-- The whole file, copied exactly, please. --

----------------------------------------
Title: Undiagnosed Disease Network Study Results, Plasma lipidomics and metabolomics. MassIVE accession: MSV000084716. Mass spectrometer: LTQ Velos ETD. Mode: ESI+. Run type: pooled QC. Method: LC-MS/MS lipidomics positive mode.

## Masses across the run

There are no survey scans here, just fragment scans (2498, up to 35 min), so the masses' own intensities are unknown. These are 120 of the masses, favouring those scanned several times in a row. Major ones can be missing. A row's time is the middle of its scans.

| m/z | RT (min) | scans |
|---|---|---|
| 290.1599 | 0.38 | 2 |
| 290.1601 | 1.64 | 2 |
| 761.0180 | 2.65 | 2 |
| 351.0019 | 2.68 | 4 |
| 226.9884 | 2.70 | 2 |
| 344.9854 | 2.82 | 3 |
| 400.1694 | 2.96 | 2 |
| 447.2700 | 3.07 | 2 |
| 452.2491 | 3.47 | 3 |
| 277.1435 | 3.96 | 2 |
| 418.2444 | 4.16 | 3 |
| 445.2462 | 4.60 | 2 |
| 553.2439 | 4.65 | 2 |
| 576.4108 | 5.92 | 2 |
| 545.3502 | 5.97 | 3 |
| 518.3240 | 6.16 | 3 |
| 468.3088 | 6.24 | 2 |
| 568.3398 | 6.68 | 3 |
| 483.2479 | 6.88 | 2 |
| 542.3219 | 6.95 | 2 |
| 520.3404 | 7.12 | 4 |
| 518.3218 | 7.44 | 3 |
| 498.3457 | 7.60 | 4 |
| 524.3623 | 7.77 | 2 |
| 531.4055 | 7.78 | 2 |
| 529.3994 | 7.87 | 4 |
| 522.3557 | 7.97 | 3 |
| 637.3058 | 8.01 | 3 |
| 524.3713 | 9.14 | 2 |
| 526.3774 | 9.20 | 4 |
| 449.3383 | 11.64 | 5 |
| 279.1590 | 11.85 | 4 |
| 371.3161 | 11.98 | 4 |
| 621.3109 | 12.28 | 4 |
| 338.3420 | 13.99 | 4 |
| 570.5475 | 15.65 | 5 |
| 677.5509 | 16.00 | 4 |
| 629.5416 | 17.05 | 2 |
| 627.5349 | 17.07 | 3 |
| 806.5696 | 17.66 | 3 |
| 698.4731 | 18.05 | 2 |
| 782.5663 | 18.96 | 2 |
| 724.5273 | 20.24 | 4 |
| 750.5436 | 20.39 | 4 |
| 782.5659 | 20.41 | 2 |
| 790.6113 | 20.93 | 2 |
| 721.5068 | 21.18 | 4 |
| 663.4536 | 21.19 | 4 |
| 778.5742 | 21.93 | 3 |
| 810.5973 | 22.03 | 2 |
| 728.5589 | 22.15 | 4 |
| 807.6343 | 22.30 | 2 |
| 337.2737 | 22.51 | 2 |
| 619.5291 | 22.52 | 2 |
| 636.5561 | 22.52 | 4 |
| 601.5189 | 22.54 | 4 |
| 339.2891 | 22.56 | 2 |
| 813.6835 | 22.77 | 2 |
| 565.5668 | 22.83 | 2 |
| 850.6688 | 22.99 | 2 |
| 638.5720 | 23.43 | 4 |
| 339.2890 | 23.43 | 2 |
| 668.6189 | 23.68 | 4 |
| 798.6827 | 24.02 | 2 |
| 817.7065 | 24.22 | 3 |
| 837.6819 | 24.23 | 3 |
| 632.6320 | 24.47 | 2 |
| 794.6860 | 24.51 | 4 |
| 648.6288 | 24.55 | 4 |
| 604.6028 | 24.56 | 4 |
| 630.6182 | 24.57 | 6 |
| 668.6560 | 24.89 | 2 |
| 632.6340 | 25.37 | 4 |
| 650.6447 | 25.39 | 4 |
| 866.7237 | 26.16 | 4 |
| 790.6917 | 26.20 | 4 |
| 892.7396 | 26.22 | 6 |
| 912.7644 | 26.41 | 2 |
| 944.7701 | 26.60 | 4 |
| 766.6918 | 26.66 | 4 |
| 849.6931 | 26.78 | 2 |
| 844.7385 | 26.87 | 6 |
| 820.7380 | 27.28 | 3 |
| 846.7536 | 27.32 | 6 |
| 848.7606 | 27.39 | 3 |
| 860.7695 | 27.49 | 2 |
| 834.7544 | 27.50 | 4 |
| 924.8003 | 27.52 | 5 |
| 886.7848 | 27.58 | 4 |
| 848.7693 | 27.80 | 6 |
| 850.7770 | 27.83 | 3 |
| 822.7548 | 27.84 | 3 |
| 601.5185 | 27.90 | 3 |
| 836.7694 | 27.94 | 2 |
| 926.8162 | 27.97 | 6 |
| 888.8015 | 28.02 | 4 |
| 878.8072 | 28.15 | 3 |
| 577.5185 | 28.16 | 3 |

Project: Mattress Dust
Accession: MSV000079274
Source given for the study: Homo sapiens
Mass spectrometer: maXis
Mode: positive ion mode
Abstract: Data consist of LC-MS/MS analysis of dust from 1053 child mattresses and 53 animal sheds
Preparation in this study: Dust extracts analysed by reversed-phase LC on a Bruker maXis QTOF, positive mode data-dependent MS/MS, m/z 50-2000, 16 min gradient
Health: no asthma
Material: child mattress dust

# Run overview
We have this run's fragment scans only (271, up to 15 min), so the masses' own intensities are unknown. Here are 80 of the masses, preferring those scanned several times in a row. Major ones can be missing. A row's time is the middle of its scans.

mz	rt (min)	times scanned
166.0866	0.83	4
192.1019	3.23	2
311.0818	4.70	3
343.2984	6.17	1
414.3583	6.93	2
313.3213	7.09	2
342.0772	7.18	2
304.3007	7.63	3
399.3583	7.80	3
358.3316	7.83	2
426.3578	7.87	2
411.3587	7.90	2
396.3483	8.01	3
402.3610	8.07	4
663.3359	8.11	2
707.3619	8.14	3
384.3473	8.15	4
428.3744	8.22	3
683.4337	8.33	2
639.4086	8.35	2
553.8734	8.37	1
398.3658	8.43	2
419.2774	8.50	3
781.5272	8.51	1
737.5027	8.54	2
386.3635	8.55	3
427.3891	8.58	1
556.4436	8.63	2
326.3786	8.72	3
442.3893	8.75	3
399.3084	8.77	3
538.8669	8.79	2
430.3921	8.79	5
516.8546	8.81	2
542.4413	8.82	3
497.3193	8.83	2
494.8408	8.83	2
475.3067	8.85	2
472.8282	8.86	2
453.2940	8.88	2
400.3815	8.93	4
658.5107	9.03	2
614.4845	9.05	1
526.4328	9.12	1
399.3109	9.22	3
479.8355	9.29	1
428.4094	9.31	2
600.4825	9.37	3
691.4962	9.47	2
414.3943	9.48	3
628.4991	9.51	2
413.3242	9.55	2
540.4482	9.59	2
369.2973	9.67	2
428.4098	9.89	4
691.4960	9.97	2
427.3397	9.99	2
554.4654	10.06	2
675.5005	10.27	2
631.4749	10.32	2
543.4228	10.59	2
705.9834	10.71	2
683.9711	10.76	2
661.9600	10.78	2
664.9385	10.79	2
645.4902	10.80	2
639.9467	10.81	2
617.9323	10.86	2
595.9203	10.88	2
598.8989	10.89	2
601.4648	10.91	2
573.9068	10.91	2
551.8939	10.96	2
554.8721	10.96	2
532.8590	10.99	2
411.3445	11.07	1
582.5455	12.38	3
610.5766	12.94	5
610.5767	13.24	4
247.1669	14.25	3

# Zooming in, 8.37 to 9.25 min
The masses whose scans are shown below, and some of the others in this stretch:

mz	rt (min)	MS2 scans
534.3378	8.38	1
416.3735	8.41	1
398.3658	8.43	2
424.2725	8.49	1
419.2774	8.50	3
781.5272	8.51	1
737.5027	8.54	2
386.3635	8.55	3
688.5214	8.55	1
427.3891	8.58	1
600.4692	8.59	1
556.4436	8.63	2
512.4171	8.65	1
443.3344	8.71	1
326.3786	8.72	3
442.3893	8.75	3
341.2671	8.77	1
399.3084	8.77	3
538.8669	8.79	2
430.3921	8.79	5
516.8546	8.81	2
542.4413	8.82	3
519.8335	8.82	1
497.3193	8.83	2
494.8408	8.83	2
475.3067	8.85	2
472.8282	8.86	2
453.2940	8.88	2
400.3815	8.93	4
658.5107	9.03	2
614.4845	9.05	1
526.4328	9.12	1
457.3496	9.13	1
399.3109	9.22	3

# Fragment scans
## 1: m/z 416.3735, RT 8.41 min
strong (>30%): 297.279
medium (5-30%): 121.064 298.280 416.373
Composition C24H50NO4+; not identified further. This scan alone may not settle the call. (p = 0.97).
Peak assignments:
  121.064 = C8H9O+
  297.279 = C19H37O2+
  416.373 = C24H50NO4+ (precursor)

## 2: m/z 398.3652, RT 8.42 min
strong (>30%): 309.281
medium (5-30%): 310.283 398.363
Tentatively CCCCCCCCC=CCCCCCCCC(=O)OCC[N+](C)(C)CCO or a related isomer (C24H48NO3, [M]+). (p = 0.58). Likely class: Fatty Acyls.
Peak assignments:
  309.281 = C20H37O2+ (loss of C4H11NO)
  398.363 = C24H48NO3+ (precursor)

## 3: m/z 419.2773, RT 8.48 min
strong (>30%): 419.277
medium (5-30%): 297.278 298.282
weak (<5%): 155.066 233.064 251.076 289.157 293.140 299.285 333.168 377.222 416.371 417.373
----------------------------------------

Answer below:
Title: Undiagnosed Disease Network Study Results, Plasma lipidomics and metabolomics. MassIVE accession: MSV000084716. Mass spectrometer: LTQ Velos ETD. Mode: ESI+. Run type: pooled QC. Method: LC-MS/MS lipidomics positive mode.

## Masses across the run

There are no survey scans here, just fragment scans (2498, up to 35 min), so the masses' own intensities are unknown. These are 120 of the masses, favouring those scanned several times in a row. Major ones can be missing. A row's time is the middle of its scans.

| m/z | RT (min) | scans |
|---|---|---|
| 290.1599 | 0.38 | 2 |
| 290.1601 | 1.64 | 2 |
| 761.0180 | 2.65 | 2 |
| 351.0019 | 2.68 | 4 |
| 226.9884 | 2.70 | 2 |
| 344.9854 | 2.82 | 3 |
| 400.1694 | 2.96 | 2 |
| 447.2700 | 3.07 | 2 |
| 452.2491 | 3.47 | 3 |
| 277.1435 | 3.96 | 2 |
| 418.2444 | 4.16 | 3 |
| 445.2462 | 4.60 | 2 |
| 553.2439 | 4.65 | 2 |
| 576.4108 | 5.92 | 2 |
| 545.3502 | 5.97 | 3 |
| 518.3240 | 6.16 | 3 |
| 468.3088 | 6.24 | 2 |
| 568.3398 | 6.68 | 3 |
| 483.2479 | 6.88 | 2 |
| 542.3219 | 6.95 | 2 |
| 520.3404 | 7.12 | 4 |
| 518.3218 | 7.44 | 3 |
| 498.3457 | 7.60 | 4 |
| 524.3623 | 7.77 | 2 |
| 531.4055 | 7.78 | 2 |
| 529.3994 | 7.87 | 4 |
| 522.3557 | 7.97 | 3 |
| 637.3058 | 8.01 | 3 |
| 524.3713 | 9.14 | 2 |
| 526.3774 | 9.20 | 4 |
| 449.3383 | 11.64 | 5 |
| 279.1590 | 11.85 | 4 |
| 371.3161 | 11.98 | 4 |
| 621.3109 | 12.28 | 4 |
| 338.3420 | 13.99 | 4 |
| 570.5475 | 15.65 | 5 |
| 677.5509 | 16.00 | 4 |
| 629.5416 | 17.05 | 2 |
| 627.5349 | 17.07 | 3 |
| 806.5696 | 17.66 | 3 |
| 698.4731 | 18.05 | 2 |
| 782.5663 | 18.96 | 2 |
| 724.5273 | 20.24 | 4 |
| 750.5436 | 20.39 | 4 |
| 782.5659 | 20.41 | 2 |
| 790.6113 | 20.93 | 2 |
| 721.5068 | 21.18 | 4 |
| 663.4536 | 21.19 | 4 |
| 778.5742 | 21.93 | 3 |
| 810.5973 | 22.03 | 2 |
| 728.5589 | 22.15 | 4 |
| 807.6343 | 22.30 | 2 |
| 337.2737 | 22.51 | 2 |
| 619.5291 | 22.52 | 2 |
| 636.5561 | 22.52 | 4 |
| 601.5189 | 22.54 | 4 |
| 339.2891 | 22.56 | 2 |
| 813.6835 | 22.77 | 2 |
| 565.5668 | 22.83 | 2 |
| 850.6688 | 22.99 | 2 |
| 638.5720 | 23.43 | 4 |
| 339.2890 | 23.43 | 2 |
| 668.6189 | 23.68 | 4 |
| 798.6827 | 24.02 | 2 |
| 817.7065 | 24.22 | 3 |
| 837.6819 | 24.23 | 3 |
| 632.6320 | 24.47 | 2 |
| 794.6860 | 24.51 | 4 |
| 648.6288 | 24.55 | 4 |
| 604.6028 | 24.56 | 4 |
| 630.6182 | 24.57 | 6 |
| 668.6560 | 24.89 | 2 |
| 632.6340 | 25.37 | 4 |
| 650.6447 | 25.39 | 4 |
| 866.7237 | 26.16 | 4 |
| 790.6917 | 26.20 | 4 |
| 892.7396 | 26.22 | 6 |
| 912.7644 | 26.41 | 2 |
| 944.7701 | 26.60 | 4 |
| 766.6918 | 26.66 | 4 |
| 849.6931 | 26.78 | 2 |
| 844.7385 | 26.87 | 6 |
| 820.7380 | 27.28 | 3 |
| 846.7536 | 27.32 | 6 |
| 848.7606 | 27.39 | 3 |
| 860.7695 | 27.49 | 2 |
| 834.7544 | 27.50 | 4 |
| 924.8003 | 27.52 | 5 |
| 886.7848 | 27.58 | 4 |
| 848.7693 | 27.80 | 6 |
| 850.7770 | 27.83 | 3 |
| 822.7548 | 27.84 | 3 |
| 601.5185 | 27.90 | 3 |
| 836.7694 | 27.94 | 2 |
| 926.8162 | 27.97 | 6 |
| 888.8015 | 28.02 | 4 |
| 878.8072 | 28.15 | 3 |
| 577.5185 | 28.16 | 3 |

Project: Mattress Dust
Accession: MSV000079274
Source given for the study: Homo sapiens
Mass spectrometer: maXis
Mode: positive ion mode
Abstract: Data consist of LC-MS/MS analysis of dust from 1053 child mattresses and 53 animal sheds
Preparation in this study: Dust extracts analysed by reversed-phase LC on a Bruker maXis QTOF, positive mode data-dependent MS/MS, m/z 50-2000, 16 min gradient
Health: no asthma
Material: child mattress dust

# Run overview
We have this run's fragment scans only (271, up to 15 min), so the masses' own intensities are unknown. Here are 80 of the masses, preferring those scanned several times in a row. Major ones can be missing. A row's time is the middle of its scans.

mz	rt (min)	times scanned
166.0866	0.83	4
192.1019	3.23	2
311.0818	4.70	3
343.2984	6.17	1
414.3583	6.93	2
313.3213	7.09	2
342.0772	7.18	2
304.3007	7.63	3
399.3583	7.80	3
358.3316	7.83	2
426.3578	7.87	2
411.3587	7.90	2
396.3483	8.01	3
402.3610	8.07	4
663.3359	8.11	2
707.3619	8.14	3
384.3473	8.15	4
428.3744	8.22	3
683.4337	8.33	2
639.4086	8.35	2
553.8734	8.37	1
398.3658	8.43	2
419.2774	8.50	3
781.5272	8.51	1
737.5027	8.54	2
386.3635	8.55	3
427.3891	8.58	1
556.4436	8.63	2
326.3786	8.72	3
442.3893	8.75	3
399.3084	8.77	3
538.8669	8.79	2
430.3921	8.79	5
516.8546	8.81	2
542.4413	8.82	3
497.3193	8.83	2
494.8408	8.83	2
475.3067	8.85	2
472.8282	8.86	2
453.2940	8.88	2
400.3815	8.93	4
658.5107	9.03	2
614.4845	9.05	1
526.4328	9.12	1
399.3109	9.22	3
479.8355	9.29	1
428.4094	9.31	2
600.4825	9.37	3
691.4962	9.47	2
414.3943	9.48	3
628.4991	9.51	2
413.3242	9.55	2
540.4482	9.59	2
369.2973	9.67	2
428.4098	9.89	4
691.4960	9.97	2
427.3397	9.99	2
554.4654	10.06	2
675.5005	10.27	2
631.4749	10.32	2
543.4228	10.59	2
705.9834	10.71	2
683.9711	10.76	2
661.9600	10.78	2
664.9385	10.79	2
645.4902	10.80	2
639.9467	10.81	2
617.9323	10.86	2
595.9203	10.88	2
598.8989	10.89	2
601.4648	10.91	2
573.9068	10.91	2
551.8939	10.96	2
554.8721	10.96	2
532.8590	10.99	2
411.3445	11.07	1
582.5455	12.38	3
610.5766	12.94	5
610.5767	13.24	4
247.1669	14.25	3

# Zooming in, 8.37 to 9.25 min
The masses whose scans are shown below, and some of the others in this stretch:

mz	rt (min)	MS2 scans
534.3378	8.38	1
416.3735	8.41	1
398.3658	8.43	2
424.2725	8.49	1
419.2774	8.50	3
781.5272	8.51	1
737.5027	8.54	2
386.3635	8.55	3
688.5214	8.55	1
427.3891	8.58	1
600.4692	8.59	1
556.4436	8.63	2
512.4171	8.65	1
443.3344	8.71	1
326.3786	8.72	3
442.3893	8.75	3
341.2671	8.77	1
399.3084	8.77	3
538.8669	8.79	2
430.3921	8.79	5
516.8546	8.81	2
542.4413	8.82	3
519.8335	8.82	1
497.3193	8.83	2
494.8408	8.83	2
475.3067	8.85	2
472.8282	8.86	2
453.2940	8.88	2
400.3815	8.93	4
658.5107	9.03	2
614.4845	9.05	1
526.4328	9.12	1
457.3496	9.13	1
399.3109	9.22	3

# Fragment scans
## 1: m/z 416.3735, RT 8.41 min
strong (>30%): 297.279
medium (5-30%): 121.064 298.280 416.373
Composition C24H50NO4+; not identified further. This scan alone may not settle the call. (p = 0.97).
Peak assignments:
  121.064 = C8H9O+
  297.279 = C19H37O2+
  416.373 = C24H50NO4+ (precursor)

## 2: m/z 398.3652, RT 8.42 min
strong (>30%): 309.281
medium (5-30%): 310.283 398.363
Tentatively CCCCCCCCC=CCCCCCCCC(=O)OCC[N+](C)(C)CCO or a related isomer (C24H48NO3, [M]+). (p = 0.58). Likely class: Fatty Acyls.
Peak assignments:
  309.281 = C20H37O2+ (loss of C4H11NO)
  398.363 = C24H48NO3+ (precursor)

## 3: m/z 419.2773, RT 8.48 min
strong (>30%): 419.277
medium (5-30%): 297.278 298.282
weak (<5%): 155.066 233.064 251.076 289.157 293.140 299.285 333.168 377.222 416.371 417.373